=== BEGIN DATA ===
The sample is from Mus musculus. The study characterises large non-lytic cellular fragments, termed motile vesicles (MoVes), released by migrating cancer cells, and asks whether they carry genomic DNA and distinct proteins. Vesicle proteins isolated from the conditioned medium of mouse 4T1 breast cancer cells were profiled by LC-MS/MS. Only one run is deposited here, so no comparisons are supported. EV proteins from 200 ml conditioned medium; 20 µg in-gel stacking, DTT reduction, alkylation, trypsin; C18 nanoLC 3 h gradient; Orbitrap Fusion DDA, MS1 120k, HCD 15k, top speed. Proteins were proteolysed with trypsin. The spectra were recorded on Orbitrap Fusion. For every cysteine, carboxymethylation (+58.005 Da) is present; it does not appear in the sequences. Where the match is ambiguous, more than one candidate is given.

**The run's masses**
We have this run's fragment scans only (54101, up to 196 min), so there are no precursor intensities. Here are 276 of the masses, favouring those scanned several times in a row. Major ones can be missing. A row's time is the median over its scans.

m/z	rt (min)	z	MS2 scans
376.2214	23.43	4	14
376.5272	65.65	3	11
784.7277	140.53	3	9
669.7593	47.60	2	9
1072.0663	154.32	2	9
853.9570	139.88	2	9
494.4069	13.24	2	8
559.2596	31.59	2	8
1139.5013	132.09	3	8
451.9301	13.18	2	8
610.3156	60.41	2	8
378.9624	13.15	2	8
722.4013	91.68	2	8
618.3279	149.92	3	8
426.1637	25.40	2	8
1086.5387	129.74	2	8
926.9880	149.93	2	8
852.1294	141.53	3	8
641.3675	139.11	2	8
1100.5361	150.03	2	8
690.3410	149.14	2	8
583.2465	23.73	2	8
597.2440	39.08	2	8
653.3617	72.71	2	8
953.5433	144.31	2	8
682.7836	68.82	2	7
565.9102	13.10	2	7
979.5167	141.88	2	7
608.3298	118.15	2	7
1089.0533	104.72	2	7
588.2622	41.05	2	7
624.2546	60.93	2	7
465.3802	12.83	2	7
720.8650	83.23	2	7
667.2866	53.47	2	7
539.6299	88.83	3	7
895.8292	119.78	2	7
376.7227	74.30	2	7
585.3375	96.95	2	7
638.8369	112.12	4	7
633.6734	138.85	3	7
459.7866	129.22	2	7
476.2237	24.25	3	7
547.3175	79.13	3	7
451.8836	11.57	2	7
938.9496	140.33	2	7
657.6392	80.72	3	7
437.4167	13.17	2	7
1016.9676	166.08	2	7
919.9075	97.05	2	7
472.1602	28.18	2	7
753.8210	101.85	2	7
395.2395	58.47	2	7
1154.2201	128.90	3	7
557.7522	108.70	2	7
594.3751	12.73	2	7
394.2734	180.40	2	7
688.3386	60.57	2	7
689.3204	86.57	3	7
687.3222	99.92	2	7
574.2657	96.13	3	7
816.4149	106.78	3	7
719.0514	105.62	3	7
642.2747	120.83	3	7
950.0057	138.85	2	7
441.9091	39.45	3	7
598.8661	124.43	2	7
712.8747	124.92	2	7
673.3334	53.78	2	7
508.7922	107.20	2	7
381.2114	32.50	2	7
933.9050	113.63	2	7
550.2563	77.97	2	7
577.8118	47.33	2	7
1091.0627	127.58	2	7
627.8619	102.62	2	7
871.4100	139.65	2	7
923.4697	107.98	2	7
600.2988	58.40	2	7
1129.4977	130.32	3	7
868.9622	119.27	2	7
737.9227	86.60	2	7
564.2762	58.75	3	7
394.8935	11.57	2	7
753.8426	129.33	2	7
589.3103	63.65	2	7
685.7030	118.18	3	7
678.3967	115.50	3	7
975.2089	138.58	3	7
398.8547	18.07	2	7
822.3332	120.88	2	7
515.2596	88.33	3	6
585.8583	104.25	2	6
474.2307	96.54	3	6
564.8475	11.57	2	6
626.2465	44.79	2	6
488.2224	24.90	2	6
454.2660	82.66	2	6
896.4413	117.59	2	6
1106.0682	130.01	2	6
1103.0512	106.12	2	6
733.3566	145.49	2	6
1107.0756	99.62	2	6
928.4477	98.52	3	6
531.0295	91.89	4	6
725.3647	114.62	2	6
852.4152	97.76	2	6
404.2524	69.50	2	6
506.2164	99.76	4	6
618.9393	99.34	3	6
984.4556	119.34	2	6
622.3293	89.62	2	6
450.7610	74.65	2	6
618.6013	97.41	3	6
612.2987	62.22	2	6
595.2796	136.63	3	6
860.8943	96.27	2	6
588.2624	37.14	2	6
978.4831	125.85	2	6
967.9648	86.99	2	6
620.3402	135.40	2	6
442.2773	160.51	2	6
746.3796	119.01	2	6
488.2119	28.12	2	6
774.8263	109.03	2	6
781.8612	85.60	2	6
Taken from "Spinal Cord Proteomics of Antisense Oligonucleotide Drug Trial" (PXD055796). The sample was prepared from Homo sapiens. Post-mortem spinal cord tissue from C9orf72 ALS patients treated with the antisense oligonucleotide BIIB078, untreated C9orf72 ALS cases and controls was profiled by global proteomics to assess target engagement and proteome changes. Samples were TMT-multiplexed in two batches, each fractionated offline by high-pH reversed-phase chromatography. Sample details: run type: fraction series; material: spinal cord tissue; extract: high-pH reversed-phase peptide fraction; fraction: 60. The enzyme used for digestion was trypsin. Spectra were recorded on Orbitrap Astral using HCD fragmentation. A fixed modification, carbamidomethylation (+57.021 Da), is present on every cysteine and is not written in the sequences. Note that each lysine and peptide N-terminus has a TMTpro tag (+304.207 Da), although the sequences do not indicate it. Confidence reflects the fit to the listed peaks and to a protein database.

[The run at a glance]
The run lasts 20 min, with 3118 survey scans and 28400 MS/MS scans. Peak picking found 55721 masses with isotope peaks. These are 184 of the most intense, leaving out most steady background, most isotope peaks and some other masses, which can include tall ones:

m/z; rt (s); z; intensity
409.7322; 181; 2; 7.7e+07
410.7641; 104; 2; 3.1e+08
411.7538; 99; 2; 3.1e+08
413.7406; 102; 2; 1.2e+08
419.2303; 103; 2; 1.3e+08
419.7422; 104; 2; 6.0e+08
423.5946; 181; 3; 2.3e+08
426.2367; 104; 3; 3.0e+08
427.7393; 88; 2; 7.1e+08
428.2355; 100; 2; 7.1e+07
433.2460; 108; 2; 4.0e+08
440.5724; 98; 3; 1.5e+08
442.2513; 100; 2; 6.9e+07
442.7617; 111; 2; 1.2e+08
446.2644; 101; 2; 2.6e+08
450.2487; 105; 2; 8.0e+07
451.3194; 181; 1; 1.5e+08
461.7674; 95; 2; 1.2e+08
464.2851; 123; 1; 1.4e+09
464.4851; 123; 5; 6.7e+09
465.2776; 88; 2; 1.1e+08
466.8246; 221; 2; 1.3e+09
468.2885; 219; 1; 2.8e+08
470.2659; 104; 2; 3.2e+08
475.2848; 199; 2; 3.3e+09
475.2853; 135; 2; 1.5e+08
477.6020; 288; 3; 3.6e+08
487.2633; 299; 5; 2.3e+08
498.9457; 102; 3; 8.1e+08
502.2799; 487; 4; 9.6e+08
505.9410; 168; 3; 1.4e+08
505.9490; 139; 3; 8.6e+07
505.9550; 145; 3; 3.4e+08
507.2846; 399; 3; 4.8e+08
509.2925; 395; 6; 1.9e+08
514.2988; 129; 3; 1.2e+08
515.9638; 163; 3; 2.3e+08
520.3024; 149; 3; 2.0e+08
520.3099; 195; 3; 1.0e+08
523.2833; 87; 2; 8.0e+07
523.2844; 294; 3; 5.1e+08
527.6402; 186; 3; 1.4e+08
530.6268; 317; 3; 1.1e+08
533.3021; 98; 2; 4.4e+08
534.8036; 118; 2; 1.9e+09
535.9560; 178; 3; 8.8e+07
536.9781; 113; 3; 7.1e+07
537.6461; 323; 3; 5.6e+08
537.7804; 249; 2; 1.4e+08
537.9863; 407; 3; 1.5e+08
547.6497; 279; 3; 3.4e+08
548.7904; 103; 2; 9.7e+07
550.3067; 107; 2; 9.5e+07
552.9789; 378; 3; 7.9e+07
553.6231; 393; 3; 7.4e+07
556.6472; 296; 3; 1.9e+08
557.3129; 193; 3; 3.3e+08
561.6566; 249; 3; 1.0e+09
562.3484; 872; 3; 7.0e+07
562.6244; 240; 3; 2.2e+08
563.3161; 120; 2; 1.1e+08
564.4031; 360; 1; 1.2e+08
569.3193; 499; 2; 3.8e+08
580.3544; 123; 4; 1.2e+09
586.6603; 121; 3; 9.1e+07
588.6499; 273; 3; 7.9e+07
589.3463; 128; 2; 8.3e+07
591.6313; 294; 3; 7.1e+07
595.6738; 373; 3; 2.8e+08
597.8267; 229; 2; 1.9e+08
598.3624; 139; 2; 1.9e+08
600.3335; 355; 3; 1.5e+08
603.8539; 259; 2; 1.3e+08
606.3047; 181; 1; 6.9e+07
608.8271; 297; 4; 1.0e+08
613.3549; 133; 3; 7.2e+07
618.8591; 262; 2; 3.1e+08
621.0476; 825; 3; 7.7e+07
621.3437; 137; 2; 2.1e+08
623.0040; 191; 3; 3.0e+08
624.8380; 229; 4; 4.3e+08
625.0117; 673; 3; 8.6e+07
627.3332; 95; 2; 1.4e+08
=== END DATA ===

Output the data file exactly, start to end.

The sample is from Mus musculus. The study characterises large non-lytic cellular fragments, termed motile vesicles (MoVes), released by migrating cancer cells, and asks whether they carry genomic DNA and distinct proteins. Vesicle proteins isolated from the conditioned medium of mouse 4T1 breast cancer cells were profiled by LC-MS/MS. Only one run is deposited here, so no comparisons are supported. EV proteins from 200 ml conditioned medium; 20 µg in-gel stacking, DTT reduction, alkylation, trypsin; C18 nanoLC 3 h gradient; Orbitrap Fusion DDA, MS1 120k, HCD 15k, top speed. Proteins were proteolysed with trypsin. The spectra were recorded on Orbitrap Fusion. For every cysteine, carboxymethylation (+58.005 Da) is present; it does not appear in the sequences. Where the match is ambiguous, more than one candidate is given.

**The run's masses**
We have this run's fragment scans only (54101, up to 196 min), so there are no precursor intensities. Here are 276 of the masses, favouring those scanned several times in a row. Major ones can be missing. A row's time is the median over its scans.

m/z	rt (min)	z	MS2 scans
376.2214	23.43	4	14
376.5272	65.65	3	11
784.7277	140.53	3	9
669.7593	47.60	2	9
1072.0663	154.32	2	9
853.9570	139.88	2	9
494.4069	13.24	2	8
559.2596	31.59	2	8
1139.5013	132.09	3	8
451.9301	13.18	2	8
610.3156	60.41	2	8
378.9624	13.15	2	8
722.4013	91.68	2	8
618.3279	149.92	3	8
426.1637	25.40	2	8
1086.5387	129.74	2	8
926.9880	149.93	2	8
852.1294	141.53	3	8
641.3675	139.11	2	8
1100.5361	150.03	2	8
690.3410	149.14	2	8
583.2465	23.73	2	8
597.2440	39.08	2	8
653.3617	72.71	2	8
953.5433	144.31	2	8
682.7836	68.82	2	7
565.9102	13.10	2	7
979.5167	141.88	2	7
608.3298	118.15	2	7
1089.0533	104.72	2	7
588.2622	41.05	2	7
624.2546	60.93	2	7
465.3802	12.83	2	7
720.8650	83.23	2	7
667.2866	53.47	2	7
539.6299	88.83	3	7
895.8292	119.78	2	7
376.7227	74.30	2	7
585.3375	96.95	2	7
638.8369	112.12	4	7
633.6734	138.85	3	7
459.7866	129.22	2	7
476.2237	24.25	3	7
547.3175	79.13	3	7
451.8836	11.57	2	7
938.9496	140.33	2	7
657.6392	80.72	3	7
437.4167	13.17	2	7
1016.9676	166.08	2	7
919.9075	97.05	2	7
472.1602	28.18	2	7
753.8210	101.85	2	7
395.2395	58.47	2	7
1154.2201	128.90	3	7
557.7522	108.70	2	7
594.3751	12.73	2	7
394.2734	180.40	2	7
688.3386	60.57	2	7
689.3204	86.57	3	7
687.3222	99.92	2	7
574.2657	96.13	3	7
816.4149	106.78	3	7
719.0514	105.62	3	7
642.2747	120.83	3	7
950.0057	138.85	2	7
441.9091	39.45	3	7
598.8661	124.43	2	7
712.8747	124.92	2	7
673.3334	53.78	2	7
508.7922	107.20	2	7
381.2114	32.50	2	7
933.9050	113.63	2	7
550.2563	77.97	2	7
577.8118	47.33	2	7
1091.0627	127.58	2	7
627.8619	102.62	2	7
871.4100	139.65	2	7
923.4697	107.98	2	7
600.2988	58.40	2	7
1129.4977	130.32	3	7
868.9622	119.27	2	7
737.9227	86.60	2	7
564.2762	58.75	3	7
394.8935	11.57	2	7
753.8426	129.33	2	7
589.3103	63.65	2	7
685.7030	118.18	3	7
678.3967	115.50	3	7
975.2089	138.58	3	7
398.8547	18.07	2	7
822.3332	120.88	2	7
515.2596	88.33	3	6
585.8583	104.25	2	6
474.2307	96.54	3	6
564.8475	11.57	2	6
626.2465	44.79	2	6
488.2224	24.90	2	6
454.2660	82.66	2	6
896.4413	117.59	2	6
1106.0682	130.01	2	6
1103.0512	106.12	2	6
733.3566	145.49	2	6
1107.0756	99.62	2	6
928.4477	98.52	3	6
531.0295	91.89	4	6
725.3647	114.62	2	6
852.4152	97.76	2	6
404.2524	69.50	2	6
506.2164	99.76	4	6
618.9393	99.34	3	6
984.4556	119.34	2	6
622.3293	89.62	2	6
450.7610	74.65	2	6
618.6013	97.41	3	6
612.2987	62.22	2	6
595.2796	136.63	3	6
860.8943	96.27	2	6
588.2624	37.14	2	6
978.4831	125.85	2	6
967.9648	86.99	2	6
620.3402	135.40	2	6
442.2773	160.51	2	6
746.3796	119.01	2	6
488.2119	28.12	2	6
774.8263	109.03	2	6
781.8612	85.60	2	6
Taken from "Spinal Cord Proteomics of Antisense Oligonucleotide Drug Trial" (PXD055796). The sample was prepared from Homo sapiens. Post-mortem spinal cord tissue from C9orf72 ALS patients treated with the antisense oligonucleotide BIIB078, untreated C9orf72 ALS cases and controls was profiled by global proteomics to assess target engagement and proteome changes. Samples were TMT-multiplexed in two batches, each fractionated offline by high-pH reversed-phase chromatography. Sample details: run type: fraction series; material: spinal cord tissue; extract: high-pH reversed-phase peptide fraction; fraction: 60. The enzyme used for digestion was trypsin. Spectra were recorded on Orbitrap Astral using HCD fragmentation. A fixed modification, carbamidomethylation (+57.021 Da), is present on every cysteine and is not written in the sequences. Note that each lysine and peptide N-terminus has a TMTpro tag (+304.207 Da), although the sequences do not indicate it. Confidence reflects the fit to the listed peaks and to a protein database.

[The run at a glance]
The run lasts 20 min, with 3118 survey scans and 28400 MS/MS scans. Peak picking found 55721 masses with isotope peaks. These are 184 of the most intense, leaving out most steady background, most isotope peaks and some other masses, which can include tall ones:

m/z; rt (s); z; intensity
409.7322; 181; 2; 7.7e+07
410.7641; 104; 2; 3.1e+08
411.7538; 99; 2; 3.1e+08
413.7406; 102; 2; 1.2e+08
419.2303; 103; 2; 1.3e+08
419.7422; 104; 2; 6.0e+08
423.5946; 181; 3; 2.3e+08
426.2367; 104; 3; 3.0e+08
427.7393; 88; 2; 7.1e+08
428.2355; 100; 2; 7.1e+07
433.2460; 108; 2; 4.0e+08
440.5724; 98; 3; 1.5e+08
442.2513; 100; 2; 6.9e+07
442.7617; 111; 2; 1.2e+08
446.2644; 101; 2; 2.6e+08
450.2487; 105; 2; 8.0e+07
451.3194; 181; 1; 1.5e+08
461.7674; 95; 2; 1.2e+08
464.2851; 123; 1; 1.4e+09
464.4851; 123; 5; 6.7e+09
465.2776; 88; 2; 1.1e+08
466.8246; 221; 2; 1.3e+09
468.2885; 219; 1; 2.8e+08
470.2659; 104; 2; 3.2e+08
475.2848; 199; 2; 3.3e+09
475.2853; 135; 2; 1.5e+08
477.6020; 288; 3; 3.6e+08
487.2633; 299; 5; 2.3e+08
498.9457; 102; 3; 8.1e+08
502.2799; 487; 4; 9.6e+08
505.9410; 168; 3; 1.4e+08
505.9490; 139; 3; 8.6e+07
505.9550; 145; 3; 3.4e+08
507.2846; 399; 3; 4.8e+08
509.2925; 395; 6; 1.9e+08
514.2988; 129; 3; 1.2e+08
515.9638; 163; 3; 2.3e+08
520.3024; 149; 3; 2.0e+08
520.3099; 195; 3; 1.0e+08
523.2833; 87; 2; 8.0e+07
523.2844; 294; 3; 5.1e+08
527.6402; 186; 3; 1.4e+08
530.6268; 317; 3; 1.1e+08
533.3021; 98; 2; 4.4e+08
534.8036; 118; 2; 1.9e+09
535.9560; 178; 3; 8.8e+07
536.9781; 113; 3; 7.1e+07
537.6461; 323; 3; 5.6e+08
537.7804; 249; 2; 1.4e+08
537.9863; 407; 3; 1.5e+08
547.6497; 279; 3; 3.4e+08
548.7904; 103; 2; 9.7e+07
550.3067; 107; 2; 9.5e+07
552.9789; 378; 3; 7.9e+07
553.6231; 393; 3; 7.4e+07
556.6472; 296; 3; 1.9e+08
557.3129; 193; 3; 3.3e+08
561.6566; 249; 3; 1.0e+09
562.3484; 872; 3; 7.0e+07
562.6244; 240; 3; 2.2e+08
563.3161; 120; 2; 1.1e+08
564.4031; 360; 1; 1.2e+08
569.3193; 499; 2; 3.8e+08
580.3544; 123; 4; 1.2e+09
586.6603; 121; 3; 9.1e+07
588.6499; 273; 3; 7.9e+07
589.3463; 128; 2; 8.3e+07
591.6313; 294; 3; 7.1e+07
595.6738; 373; 3; 2.8e+08
597.8267; 229; 2; 1.9e+08
598.3624; 139; 2; 1.9e+08
600.3335; 355; 3; 1.5e+08
603.8539; 259; 2; 1.3e+08
606.3047; 181; 1; 6.9e+07
608.8271; 297; 4; 1.0e+08
613.3549; 133; 3; 7.2e+07
618.8591; 262; 2; 3.1e+08
621.0476; 825; 3; 7.7e+07
621.3437; 137; 2; 2.1e+08
623.0040; 191; 3; 3.0e+08
624.8380; 229; 4; 4.3e+08
625.0117; 673; 3; 8.6e+07
627.3332; 95; 2; 1.4e+08